Q: There is in fact an agreement between a company affiliated with Mr. Toberoff and the rights relating to Groo the Wanderer for exploitation of motion pictures; isn't that correct?
A: Yes, there is.
Q: And you stand to benefit financially if the motion picture is exploited; isn't that correct?
A: If the motion picture is made, yes.
Q: And you know the financial terms under which the Groo the Wanderer comic book character is to be exploited; isn't that correct?
A: I actually don't remember the exact terms.
Q: Well, is there an option payment?
A: Yes.
Q: What is it?
A: I don't know. I don't remember.
Q: Is there a purchase payment in the event a motion picture goes forward?
A: I don't know.
Q: In the event a motion picture is made, is there a gross first dollar participation in that agreement?
A: I don't know the answer to that.
Q: Now, Mr. Evanier, you consider yourself an advocate for comic creators' rights; isn't that correct?
A: I would say so, yes.
Q: And on occasion, you've taken it upon yourself to right perceived wrongs that have taken place in the comic book community; is that right?
MR. WILLIAMSON: I'm going to object, your Honor. Vague and ambiguous.
THE COURT: Do you understand the question?
THE WITNESS: I'm not a hundred percent sure I do.
THE COURT: Why don't you rephrase, Counsel.
Q: BY MR. PERKINS: Mr. Evanier, do you recall at page 70 of your deposition being asked the following question and giving the following answer? Page 70, line 5:
"QUESTION: Have you in the past taken it upon yourself to right wrongs that you perceive to have taken place in the comic book community?
"ANSWER: Occasionally, yes."
Do you recall that testimony?
A: Yes, and phrased that way, the answer to the question is yes.
Q: Were you testifying truthfully?
A: Yes.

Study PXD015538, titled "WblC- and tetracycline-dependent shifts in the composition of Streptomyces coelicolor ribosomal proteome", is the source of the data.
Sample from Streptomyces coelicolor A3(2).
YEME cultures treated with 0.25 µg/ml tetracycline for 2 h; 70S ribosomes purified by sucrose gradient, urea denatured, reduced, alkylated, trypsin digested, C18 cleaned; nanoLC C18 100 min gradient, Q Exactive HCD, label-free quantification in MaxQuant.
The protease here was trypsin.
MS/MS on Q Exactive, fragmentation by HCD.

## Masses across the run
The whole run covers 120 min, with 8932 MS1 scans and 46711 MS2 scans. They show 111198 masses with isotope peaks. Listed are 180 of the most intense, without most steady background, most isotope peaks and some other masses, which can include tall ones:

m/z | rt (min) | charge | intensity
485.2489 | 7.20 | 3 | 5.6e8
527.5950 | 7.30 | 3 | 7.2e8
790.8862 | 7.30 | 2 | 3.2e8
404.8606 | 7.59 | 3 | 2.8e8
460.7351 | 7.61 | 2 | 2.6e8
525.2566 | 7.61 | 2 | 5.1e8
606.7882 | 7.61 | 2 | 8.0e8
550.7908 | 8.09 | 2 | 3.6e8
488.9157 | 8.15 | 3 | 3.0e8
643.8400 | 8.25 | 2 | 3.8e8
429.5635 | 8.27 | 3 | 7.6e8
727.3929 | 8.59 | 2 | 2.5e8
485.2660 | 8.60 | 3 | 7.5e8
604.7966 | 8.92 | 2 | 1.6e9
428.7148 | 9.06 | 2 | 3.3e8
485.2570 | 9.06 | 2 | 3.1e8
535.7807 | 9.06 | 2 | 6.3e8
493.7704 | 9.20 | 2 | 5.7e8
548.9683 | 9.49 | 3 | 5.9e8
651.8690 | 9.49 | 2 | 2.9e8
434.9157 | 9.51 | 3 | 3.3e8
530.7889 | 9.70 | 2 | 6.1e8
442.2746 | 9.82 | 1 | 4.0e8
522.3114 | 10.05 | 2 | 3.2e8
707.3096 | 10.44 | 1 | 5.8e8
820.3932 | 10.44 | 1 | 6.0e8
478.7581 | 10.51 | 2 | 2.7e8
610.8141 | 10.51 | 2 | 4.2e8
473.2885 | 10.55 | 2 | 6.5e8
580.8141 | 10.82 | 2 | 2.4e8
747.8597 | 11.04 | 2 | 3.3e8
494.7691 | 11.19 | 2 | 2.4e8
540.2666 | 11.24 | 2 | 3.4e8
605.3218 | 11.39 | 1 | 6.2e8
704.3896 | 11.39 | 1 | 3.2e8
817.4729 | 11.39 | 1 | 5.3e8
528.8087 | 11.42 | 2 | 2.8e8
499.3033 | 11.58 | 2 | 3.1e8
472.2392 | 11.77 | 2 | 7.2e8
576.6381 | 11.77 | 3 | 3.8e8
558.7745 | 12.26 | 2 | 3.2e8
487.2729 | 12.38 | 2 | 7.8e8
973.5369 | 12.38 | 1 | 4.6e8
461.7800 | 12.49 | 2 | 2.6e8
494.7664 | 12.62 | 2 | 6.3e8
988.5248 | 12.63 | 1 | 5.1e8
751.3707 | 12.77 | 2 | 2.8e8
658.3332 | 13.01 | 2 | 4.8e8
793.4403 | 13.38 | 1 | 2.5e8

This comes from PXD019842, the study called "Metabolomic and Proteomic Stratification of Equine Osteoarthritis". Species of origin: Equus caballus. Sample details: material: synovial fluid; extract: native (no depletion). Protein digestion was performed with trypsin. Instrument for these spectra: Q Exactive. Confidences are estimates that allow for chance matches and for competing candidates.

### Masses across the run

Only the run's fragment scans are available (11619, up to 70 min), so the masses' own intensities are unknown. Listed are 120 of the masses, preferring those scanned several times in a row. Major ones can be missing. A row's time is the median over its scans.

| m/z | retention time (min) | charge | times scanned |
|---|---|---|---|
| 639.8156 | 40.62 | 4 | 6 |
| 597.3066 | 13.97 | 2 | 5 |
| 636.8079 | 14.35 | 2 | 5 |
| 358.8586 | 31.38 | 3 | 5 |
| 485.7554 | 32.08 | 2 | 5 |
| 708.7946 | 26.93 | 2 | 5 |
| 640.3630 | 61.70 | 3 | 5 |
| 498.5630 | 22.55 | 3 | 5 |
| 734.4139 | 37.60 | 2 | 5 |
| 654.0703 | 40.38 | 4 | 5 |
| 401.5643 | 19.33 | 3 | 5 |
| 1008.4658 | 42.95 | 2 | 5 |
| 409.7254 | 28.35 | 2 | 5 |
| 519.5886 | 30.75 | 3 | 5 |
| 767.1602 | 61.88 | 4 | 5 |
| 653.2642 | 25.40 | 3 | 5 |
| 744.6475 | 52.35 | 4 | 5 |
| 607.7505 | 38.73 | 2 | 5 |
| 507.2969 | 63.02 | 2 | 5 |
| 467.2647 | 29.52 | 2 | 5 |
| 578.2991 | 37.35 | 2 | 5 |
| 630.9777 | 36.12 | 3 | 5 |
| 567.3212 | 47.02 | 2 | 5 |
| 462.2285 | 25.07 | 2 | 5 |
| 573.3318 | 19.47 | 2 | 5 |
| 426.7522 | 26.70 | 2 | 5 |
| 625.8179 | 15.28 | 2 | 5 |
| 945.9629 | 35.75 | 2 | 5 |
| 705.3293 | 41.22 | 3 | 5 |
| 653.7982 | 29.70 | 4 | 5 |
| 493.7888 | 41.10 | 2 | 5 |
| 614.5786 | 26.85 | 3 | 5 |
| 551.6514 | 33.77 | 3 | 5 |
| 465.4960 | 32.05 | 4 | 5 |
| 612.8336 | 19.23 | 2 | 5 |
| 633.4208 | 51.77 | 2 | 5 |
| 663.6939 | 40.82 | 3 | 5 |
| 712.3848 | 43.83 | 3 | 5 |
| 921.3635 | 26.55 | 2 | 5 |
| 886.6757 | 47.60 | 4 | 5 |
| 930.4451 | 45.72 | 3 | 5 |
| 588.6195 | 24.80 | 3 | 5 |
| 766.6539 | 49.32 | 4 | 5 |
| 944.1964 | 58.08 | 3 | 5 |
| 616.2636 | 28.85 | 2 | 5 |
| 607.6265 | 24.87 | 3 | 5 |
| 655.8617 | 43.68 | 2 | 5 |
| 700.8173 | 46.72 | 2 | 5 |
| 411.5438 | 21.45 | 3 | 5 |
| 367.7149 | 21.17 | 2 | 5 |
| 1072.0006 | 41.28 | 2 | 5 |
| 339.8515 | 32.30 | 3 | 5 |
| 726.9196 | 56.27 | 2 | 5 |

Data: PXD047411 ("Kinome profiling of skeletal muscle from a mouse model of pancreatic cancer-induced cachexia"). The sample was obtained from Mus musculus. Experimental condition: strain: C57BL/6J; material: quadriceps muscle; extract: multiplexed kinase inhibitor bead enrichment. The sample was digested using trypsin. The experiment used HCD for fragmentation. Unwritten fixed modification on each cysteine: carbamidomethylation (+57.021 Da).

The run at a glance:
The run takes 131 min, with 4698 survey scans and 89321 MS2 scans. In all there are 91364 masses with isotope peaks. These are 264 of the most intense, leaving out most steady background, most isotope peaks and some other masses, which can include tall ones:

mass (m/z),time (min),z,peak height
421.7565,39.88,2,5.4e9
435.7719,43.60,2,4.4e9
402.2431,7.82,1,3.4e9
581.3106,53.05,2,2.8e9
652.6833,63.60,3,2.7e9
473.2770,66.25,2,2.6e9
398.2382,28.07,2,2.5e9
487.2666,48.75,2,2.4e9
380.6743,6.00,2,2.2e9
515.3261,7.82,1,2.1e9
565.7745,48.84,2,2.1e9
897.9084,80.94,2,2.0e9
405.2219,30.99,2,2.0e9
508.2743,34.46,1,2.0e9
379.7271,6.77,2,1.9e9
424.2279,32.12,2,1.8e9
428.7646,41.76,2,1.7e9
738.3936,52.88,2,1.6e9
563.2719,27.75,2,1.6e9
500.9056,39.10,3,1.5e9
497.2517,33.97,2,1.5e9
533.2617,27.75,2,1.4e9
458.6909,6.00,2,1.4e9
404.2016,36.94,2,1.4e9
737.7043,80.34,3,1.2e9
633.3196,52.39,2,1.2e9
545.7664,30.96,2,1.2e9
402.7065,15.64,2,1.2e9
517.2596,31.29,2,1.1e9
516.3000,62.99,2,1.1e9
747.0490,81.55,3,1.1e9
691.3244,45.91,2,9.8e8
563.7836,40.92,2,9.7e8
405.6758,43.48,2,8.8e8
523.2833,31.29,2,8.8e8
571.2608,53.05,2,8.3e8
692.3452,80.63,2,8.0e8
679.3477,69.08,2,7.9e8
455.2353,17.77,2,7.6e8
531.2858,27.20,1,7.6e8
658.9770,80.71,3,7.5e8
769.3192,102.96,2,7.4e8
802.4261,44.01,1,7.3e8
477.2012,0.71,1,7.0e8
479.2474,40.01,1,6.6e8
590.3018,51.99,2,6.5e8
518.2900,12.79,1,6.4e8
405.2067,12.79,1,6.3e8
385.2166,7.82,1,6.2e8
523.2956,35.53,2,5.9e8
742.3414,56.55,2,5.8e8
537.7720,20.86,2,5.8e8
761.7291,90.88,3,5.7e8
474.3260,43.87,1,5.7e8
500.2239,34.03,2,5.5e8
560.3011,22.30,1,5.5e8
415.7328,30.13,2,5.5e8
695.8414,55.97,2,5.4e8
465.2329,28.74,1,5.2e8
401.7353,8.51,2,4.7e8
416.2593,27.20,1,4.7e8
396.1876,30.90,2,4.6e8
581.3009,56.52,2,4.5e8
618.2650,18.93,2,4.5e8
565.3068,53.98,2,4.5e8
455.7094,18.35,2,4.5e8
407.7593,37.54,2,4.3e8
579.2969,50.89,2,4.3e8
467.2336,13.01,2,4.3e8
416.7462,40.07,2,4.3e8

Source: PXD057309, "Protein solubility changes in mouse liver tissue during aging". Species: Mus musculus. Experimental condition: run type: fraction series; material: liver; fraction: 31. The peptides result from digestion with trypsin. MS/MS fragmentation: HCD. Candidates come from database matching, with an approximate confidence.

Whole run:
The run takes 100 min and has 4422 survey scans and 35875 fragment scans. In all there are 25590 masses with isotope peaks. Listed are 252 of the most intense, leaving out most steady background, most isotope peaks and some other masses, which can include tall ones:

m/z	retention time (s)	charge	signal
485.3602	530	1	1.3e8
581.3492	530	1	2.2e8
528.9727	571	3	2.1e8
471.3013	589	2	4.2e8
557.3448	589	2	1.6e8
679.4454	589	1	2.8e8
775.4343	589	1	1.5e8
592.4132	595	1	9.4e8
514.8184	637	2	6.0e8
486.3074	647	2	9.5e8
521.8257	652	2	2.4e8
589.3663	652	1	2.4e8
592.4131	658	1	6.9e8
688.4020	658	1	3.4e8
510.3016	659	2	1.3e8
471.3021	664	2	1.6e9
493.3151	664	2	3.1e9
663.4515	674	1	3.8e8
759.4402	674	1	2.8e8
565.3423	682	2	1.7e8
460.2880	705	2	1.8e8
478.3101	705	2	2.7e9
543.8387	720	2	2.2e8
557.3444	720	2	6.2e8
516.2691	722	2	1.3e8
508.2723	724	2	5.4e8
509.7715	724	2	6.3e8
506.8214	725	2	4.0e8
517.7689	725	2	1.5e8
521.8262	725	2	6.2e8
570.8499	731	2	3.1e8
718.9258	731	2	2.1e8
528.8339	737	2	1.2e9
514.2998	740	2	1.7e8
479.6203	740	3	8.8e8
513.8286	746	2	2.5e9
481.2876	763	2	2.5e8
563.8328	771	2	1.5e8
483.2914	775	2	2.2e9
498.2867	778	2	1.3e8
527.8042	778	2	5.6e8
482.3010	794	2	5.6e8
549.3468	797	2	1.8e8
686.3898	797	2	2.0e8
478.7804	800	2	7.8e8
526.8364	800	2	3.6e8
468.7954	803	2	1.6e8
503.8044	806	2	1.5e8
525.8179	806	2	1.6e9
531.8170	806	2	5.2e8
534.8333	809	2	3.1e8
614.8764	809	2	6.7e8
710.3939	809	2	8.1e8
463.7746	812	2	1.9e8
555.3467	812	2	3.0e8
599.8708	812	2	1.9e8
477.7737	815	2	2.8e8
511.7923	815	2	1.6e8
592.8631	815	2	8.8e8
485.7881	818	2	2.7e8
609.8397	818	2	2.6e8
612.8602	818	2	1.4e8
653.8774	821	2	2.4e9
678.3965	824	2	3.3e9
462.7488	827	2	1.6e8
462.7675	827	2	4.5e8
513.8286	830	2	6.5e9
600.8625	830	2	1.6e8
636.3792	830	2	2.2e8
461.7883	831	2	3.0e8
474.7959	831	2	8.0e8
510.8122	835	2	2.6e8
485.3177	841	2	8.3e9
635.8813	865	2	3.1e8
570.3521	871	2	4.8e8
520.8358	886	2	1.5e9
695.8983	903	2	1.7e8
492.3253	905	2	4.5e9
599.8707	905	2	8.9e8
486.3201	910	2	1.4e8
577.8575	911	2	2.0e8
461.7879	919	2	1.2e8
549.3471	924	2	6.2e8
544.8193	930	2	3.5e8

Q: You've given some testimony today, Mr. Evanier, concerning what I think you termed the decline of popularity of the Superman character in the 1970's.
Do you recall that testimony?
A: Yes.
Q: And your testimony with respect to the popularity of Superman has been limited to his popularity in comic book sales; isn't that correct?
A: Yes. Well, no. I take that back. I mentioned the – I talked about the decline of the motion pictures. Are you talking about a specific time period?
Q: I'm talking about the 1970's.
A: Well, okay. In the 70's, I did talk about the additional failure of the Super Friends cartoon show. And I talked about the bad reception for the 1975 Superman television special.
Q: Now, in 1972, do you know how many Superman titles were being published by DC Comics?
A: I can figure it out if you give me a minute. They were publishing Superman. They were publishing Action Comics. They were publishing ad -- '72. Superman -- Supergirl was in adventure comics in '72. Jimmie Olson was still being published. Lois Lane was still being published. There was a -- World's Finest comics was being published, and that was featuring Superman every month.
I can't -- I can't swear that's a complete list.
Q: What about Superboy?
A: Superboy was being published in '72, yes.
Q: How about Justice League?
A: Justice League was being published in '72, yes, I believe.
Q: Do you know, as you sit here today, what the average monthly sales combined of these Superman titles were in 1972?
A: I can't give you a number.
Q: How about 1971?
A: I can't give you a specific number, no.
Q: How about 1973?
A: No. I don't have a specific number.
Q: 1970?
A: No.
Q: You are aware, aren't you, that notwithstanding your testimony of decline, in 1972, the Superman titles were still outselling the Batman titles; is that right?
A: There were a lot fewer Batman titles.
Q: Were the Superman titles outselling the Batman titles?
A: The seven or eight Superman titles were outselling the three or so Batman titles, yes.
Q: Right. So the market was able to sustain seven or eight Superman titles; correct?
A: In '73, they were still publishing, yes.
Q: And in 1972, the Superman titles were outselling the X Men titles; isn't that correct?
A: In '72, yes. Well, X Men was in one comic, but yes.